"Canadians have a right to privacy. We have no idea what CSEC is doing with their information or how they are interpreting laws," DiPuma said.

No one knows have many Canadians are caught up in the CSEC net said OpenMedia.ca Executive Director Steve Anderson.

OpenMedia fought a successful battle against Bill C30 – the online spying bill. "I was shocked to learn that CSEC is monitoring Canadians online and we're picking up the tab," Anderson said.

"We can’t even tell when we’ve been victimized by it. We strongly support the BCCLA’s court challenge," he said.

OpenMedia has launched a new online sign-up pledge against "out-of-control spying on Canadians.”

Incredibly, CSEC is just the tip of the domestic spying spear for Canadians involved in labour and social justice, indigenous issues, environmental or other organizations the Harper government has labeled as a "threat" to Canada's business interests.

The RCMP, CSIS and others involved in "security intelligence" have been monitoring Canadians involved in various non-governmental organizations such as environmental groups said Jeffrey Monaghan of the Surveillance Studies Centre at Queen's University in Kingston, Ontario.

Protests and opposition to Canada's resource-based economy, especially oil and gas production, are now viewed as threats to national security, Monaghan said.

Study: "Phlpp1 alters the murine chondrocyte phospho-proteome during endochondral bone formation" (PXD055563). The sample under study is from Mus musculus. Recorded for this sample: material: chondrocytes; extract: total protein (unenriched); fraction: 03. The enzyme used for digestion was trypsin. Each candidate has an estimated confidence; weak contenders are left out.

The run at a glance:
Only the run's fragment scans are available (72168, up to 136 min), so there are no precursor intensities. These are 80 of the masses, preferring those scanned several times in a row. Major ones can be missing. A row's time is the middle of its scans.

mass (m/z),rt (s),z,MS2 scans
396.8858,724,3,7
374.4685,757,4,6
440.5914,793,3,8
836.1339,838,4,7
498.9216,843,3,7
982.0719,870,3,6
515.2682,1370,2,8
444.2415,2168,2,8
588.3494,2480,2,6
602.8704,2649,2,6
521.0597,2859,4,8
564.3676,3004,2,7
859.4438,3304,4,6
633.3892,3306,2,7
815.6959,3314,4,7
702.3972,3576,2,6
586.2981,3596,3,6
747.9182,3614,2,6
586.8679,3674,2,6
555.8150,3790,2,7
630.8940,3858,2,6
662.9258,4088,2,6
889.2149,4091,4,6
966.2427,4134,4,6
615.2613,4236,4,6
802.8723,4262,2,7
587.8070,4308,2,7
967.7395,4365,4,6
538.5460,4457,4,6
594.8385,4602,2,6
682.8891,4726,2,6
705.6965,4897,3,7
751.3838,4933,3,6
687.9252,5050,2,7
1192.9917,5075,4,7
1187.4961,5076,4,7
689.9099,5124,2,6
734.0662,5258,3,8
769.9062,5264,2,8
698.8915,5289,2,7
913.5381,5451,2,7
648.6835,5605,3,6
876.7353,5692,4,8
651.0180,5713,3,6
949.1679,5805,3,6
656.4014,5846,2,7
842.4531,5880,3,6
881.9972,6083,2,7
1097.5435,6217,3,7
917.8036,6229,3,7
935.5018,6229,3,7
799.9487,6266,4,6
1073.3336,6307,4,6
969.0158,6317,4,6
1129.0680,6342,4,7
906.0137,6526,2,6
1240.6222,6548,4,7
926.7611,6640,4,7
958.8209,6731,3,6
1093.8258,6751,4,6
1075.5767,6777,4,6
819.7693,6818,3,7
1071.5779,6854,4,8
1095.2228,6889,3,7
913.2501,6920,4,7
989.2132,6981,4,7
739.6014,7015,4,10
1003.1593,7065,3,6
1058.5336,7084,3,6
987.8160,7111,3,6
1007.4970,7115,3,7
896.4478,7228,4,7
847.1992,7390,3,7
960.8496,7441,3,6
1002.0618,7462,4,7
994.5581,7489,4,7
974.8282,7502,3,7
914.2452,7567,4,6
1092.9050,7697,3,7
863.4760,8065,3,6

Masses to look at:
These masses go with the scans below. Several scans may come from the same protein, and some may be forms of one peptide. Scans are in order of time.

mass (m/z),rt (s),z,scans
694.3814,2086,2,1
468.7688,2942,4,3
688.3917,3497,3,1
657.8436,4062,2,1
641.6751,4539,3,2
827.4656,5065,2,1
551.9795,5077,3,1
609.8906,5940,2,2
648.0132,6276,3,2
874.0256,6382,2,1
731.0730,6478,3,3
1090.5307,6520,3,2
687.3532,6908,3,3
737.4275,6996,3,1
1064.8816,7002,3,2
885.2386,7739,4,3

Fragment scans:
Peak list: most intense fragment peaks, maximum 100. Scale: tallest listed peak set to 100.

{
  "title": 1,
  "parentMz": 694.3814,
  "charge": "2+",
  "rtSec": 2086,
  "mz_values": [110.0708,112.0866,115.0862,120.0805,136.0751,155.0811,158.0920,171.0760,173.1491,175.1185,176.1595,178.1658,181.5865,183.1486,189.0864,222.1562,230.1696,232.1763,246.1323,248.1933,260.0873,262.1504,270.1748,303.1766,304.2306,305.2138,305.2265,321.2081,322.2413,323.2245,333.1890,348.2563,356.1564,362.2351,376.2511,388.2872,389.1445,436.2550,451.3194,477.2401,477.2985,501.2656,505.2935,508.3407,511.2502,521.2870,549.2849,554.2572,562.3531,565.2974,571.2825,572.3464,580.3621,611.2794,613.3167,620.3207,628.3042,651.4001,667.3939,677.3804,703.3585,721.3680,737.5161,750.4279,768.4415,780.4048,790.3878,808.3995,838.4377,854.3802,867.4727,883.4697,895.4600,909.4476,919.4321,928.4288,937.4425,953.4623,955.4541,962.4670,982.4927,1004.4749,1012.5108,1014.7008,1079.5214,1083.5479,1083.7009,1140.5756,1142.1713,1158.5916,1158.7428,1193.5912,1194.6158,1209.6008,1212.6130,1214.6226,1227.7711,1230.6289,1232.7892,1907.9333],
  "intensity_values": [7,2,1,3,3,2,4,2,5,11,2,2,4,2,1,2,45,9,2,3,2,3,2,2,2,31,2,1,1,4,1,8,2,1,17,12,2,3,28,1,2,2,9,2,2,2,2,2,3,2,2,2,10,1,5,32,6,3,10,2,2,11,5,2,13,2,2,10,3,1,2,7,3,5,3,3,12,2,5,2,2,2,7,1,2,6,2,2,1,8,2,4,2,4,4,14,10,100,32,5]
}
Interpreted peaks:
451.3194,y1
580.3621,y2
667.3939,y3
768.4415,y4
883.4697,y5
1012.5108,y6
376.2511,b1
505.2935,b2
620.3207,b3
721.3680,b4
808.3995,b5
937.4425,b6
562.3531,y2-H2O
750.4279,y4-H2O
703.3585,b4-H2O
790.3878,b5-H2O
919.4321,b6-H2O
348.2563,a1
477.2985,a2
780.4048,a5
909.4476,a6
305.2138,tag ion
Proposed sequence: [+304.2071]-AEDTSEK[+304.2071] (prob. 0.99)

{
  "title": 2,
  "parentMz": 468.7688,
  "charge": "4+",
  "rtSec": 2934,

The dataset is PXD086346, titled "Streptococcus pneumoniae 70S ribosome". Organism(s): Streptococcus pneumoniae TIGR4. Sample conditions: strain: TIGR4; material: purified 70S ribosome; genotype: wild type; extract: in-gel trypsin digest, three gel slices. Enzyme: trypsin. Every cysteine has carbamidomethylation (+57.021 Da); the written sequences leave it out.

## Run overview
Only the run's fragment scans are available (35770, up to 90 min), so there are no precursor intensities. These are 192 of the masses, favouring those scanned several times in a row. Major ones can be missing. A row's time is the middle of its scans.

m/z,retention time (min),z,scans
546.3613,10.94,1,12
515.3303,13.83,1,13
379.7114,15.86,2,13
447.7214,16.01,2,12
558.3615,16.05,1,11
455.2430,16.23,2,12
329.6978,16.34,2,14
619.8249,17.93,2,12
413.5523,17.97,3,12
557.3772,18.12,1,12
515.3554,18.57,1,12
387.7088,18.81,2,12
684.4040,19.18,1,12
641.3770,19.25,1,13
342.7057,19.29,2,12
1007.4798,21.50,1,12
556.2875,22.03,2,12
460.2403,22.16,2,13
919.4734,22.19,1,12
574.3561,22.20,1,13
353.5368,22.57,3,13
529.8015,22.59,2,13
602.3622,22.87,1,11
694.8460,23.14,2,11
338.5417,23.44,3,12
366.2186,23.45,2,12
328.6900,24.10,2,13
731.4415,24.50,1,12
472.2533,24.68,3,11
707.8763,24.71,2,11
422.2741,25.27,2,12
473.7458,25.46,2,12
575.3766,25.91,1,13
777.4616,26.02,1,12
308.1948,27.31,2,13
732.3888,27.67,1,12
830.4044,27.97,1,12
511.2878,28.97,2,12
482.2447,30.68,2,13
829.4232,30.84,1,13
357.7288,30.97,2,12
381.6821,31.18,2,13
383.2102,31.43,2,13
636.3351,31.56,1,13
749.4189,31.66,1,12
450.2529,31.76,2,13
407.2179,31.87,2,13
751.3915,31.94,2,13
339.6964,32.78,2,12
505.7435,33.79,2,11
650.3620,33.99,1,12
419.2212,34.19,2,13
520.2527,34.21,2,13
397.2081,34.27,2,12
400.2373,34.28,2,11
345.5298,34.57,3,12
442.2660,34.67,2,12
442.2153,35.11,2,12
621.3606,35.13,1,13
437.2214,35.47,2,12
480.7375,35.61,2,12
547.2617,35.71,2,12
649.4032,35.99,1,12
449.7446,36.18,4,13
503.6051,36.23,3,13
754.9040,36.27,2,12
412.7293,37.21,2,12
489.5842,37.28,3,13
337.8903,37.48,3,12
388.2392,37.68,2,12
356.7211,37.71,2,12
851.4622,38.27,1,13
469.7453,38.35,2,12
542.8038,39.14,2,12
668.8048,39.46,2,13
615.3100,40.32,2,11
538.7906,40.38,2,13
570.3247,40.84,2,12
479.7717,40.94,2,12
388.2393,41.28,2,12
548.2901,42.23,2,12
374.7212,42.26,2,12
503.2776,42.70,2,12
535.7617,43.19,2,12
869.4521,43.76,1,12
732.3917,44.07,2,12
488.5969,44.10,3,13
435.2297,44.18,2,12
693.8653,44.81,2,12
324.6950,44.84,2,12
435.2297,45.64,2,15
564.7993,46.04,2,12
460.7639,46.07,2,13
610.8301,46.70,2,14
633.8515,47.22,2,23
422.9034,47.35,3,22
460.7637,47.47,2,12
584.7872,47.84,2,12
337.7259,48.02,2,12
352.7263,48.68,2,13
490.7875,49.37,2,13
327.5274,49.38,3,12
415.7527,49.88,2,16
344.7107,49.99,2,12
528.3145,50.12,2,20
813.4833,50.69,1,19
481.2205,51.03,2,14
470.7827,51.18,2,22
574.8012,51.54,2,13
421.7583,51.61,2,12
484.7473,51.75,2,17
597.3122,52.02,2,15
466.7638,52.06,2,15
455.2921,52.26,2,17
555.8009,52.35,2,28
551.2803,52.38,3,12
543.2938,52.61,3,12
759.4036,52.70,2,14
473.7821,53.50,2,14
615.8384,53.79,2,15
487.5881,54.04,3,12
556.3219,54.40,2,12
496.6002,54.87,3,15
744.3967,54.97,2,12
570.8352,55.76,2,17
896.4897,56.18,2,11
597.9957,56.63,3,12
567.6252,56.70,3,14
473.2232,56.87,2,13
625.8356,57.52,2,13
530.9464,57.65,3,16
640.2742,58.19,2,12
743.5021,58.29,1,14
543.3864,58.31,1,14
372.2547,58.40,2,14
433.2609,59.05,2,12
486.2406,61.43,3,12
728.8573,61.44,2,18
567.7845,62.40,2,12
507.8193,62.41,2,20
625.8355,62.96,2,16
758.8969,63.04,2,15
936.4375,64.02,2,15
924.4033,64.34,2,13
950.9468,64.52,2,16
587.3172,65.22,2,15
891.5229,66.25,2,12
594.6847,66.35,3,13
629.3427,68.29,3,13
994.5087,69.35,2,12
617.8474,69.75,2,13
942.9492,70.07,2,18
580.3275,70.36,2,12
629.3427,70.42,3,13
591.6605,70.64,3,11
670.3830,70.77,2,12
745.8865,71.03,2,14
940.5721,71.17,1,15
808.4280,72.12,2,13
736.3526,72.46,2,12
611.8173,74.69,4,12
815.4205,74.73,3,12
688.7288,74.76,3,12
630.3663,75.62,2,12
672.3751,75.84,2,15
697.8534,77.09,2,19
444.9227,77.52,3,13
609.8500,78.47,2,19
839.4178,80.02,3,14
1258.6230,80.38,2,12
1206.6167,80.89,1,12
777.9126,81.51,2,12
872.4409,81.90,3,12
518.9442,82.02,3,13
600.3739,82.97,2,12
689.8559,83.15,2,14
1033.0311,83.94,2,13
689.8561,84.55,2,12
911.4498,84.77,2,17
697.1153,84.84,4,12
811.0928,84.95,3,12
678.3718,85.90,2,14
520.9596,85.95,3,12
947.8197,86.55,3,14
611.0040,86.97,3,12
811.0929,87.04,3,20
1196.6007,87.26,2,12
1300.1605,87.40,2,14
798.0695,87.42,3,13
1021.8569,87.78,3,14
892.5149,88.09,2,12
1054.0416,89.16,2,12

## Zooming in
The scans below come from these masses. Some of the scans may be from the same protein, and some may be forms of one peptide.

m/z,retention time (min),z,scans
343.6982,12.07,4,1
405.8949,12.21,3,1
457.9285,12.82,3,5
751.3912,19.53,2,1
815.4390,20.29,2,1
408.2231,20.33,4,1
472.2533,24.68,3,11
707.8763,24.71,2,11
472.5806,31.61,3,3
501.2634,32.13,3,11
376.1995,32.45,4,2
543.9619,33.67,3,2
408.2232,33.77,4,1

Based on security documents just released under freedom of information laws, CSIS has likely created a wide-ranging surveillance net in partnership with the private sector he said.

One Feb 2011 document reads: "…the private sector is ideally suited to provide the Service (CSIS) with unsolicited, but potentially valuable street-level information."

Later the document notes that the private sector can violate Canada's privacy laws "for reasons of law enforcement, national security, defense of Canada, conduct of international affairs…"

Part II will look at the role of the private sector, including energy companies, in working with law enforcement to spy on and punish individuals and organizations involved in legal, democratic activities. 

Image Credit: CSEC Common Criteria icon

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We hear it time and time again:
“These are the stories that need to be told and you are some of the only ones telling them,” John, a new member of The Narwhal, wrote in to say.

Investigating stories others aren’t. Diving deep to find solutions to the climate crisis. Sending journalists to report from remote locations for days and sometimes weeks on end. These are the core tenets of what we do here at The Narwhal. It’s also the kind of work that takes time and resources to pull off.

That might sound obvious, but it’s far from reality in many shrinking and cash-strapped Canadian newsrooms. So what’s The Narwhal’s secret sauce? Thousands of members like John who support our non-profit, ad-free journalism by giving whatever they can afford each month (or year).

But here’s the thing: just two per cent of The Narwhal’s readers step up to keep our stories free for all to read. Will you join the two per cent and become a member of The Narwhal today?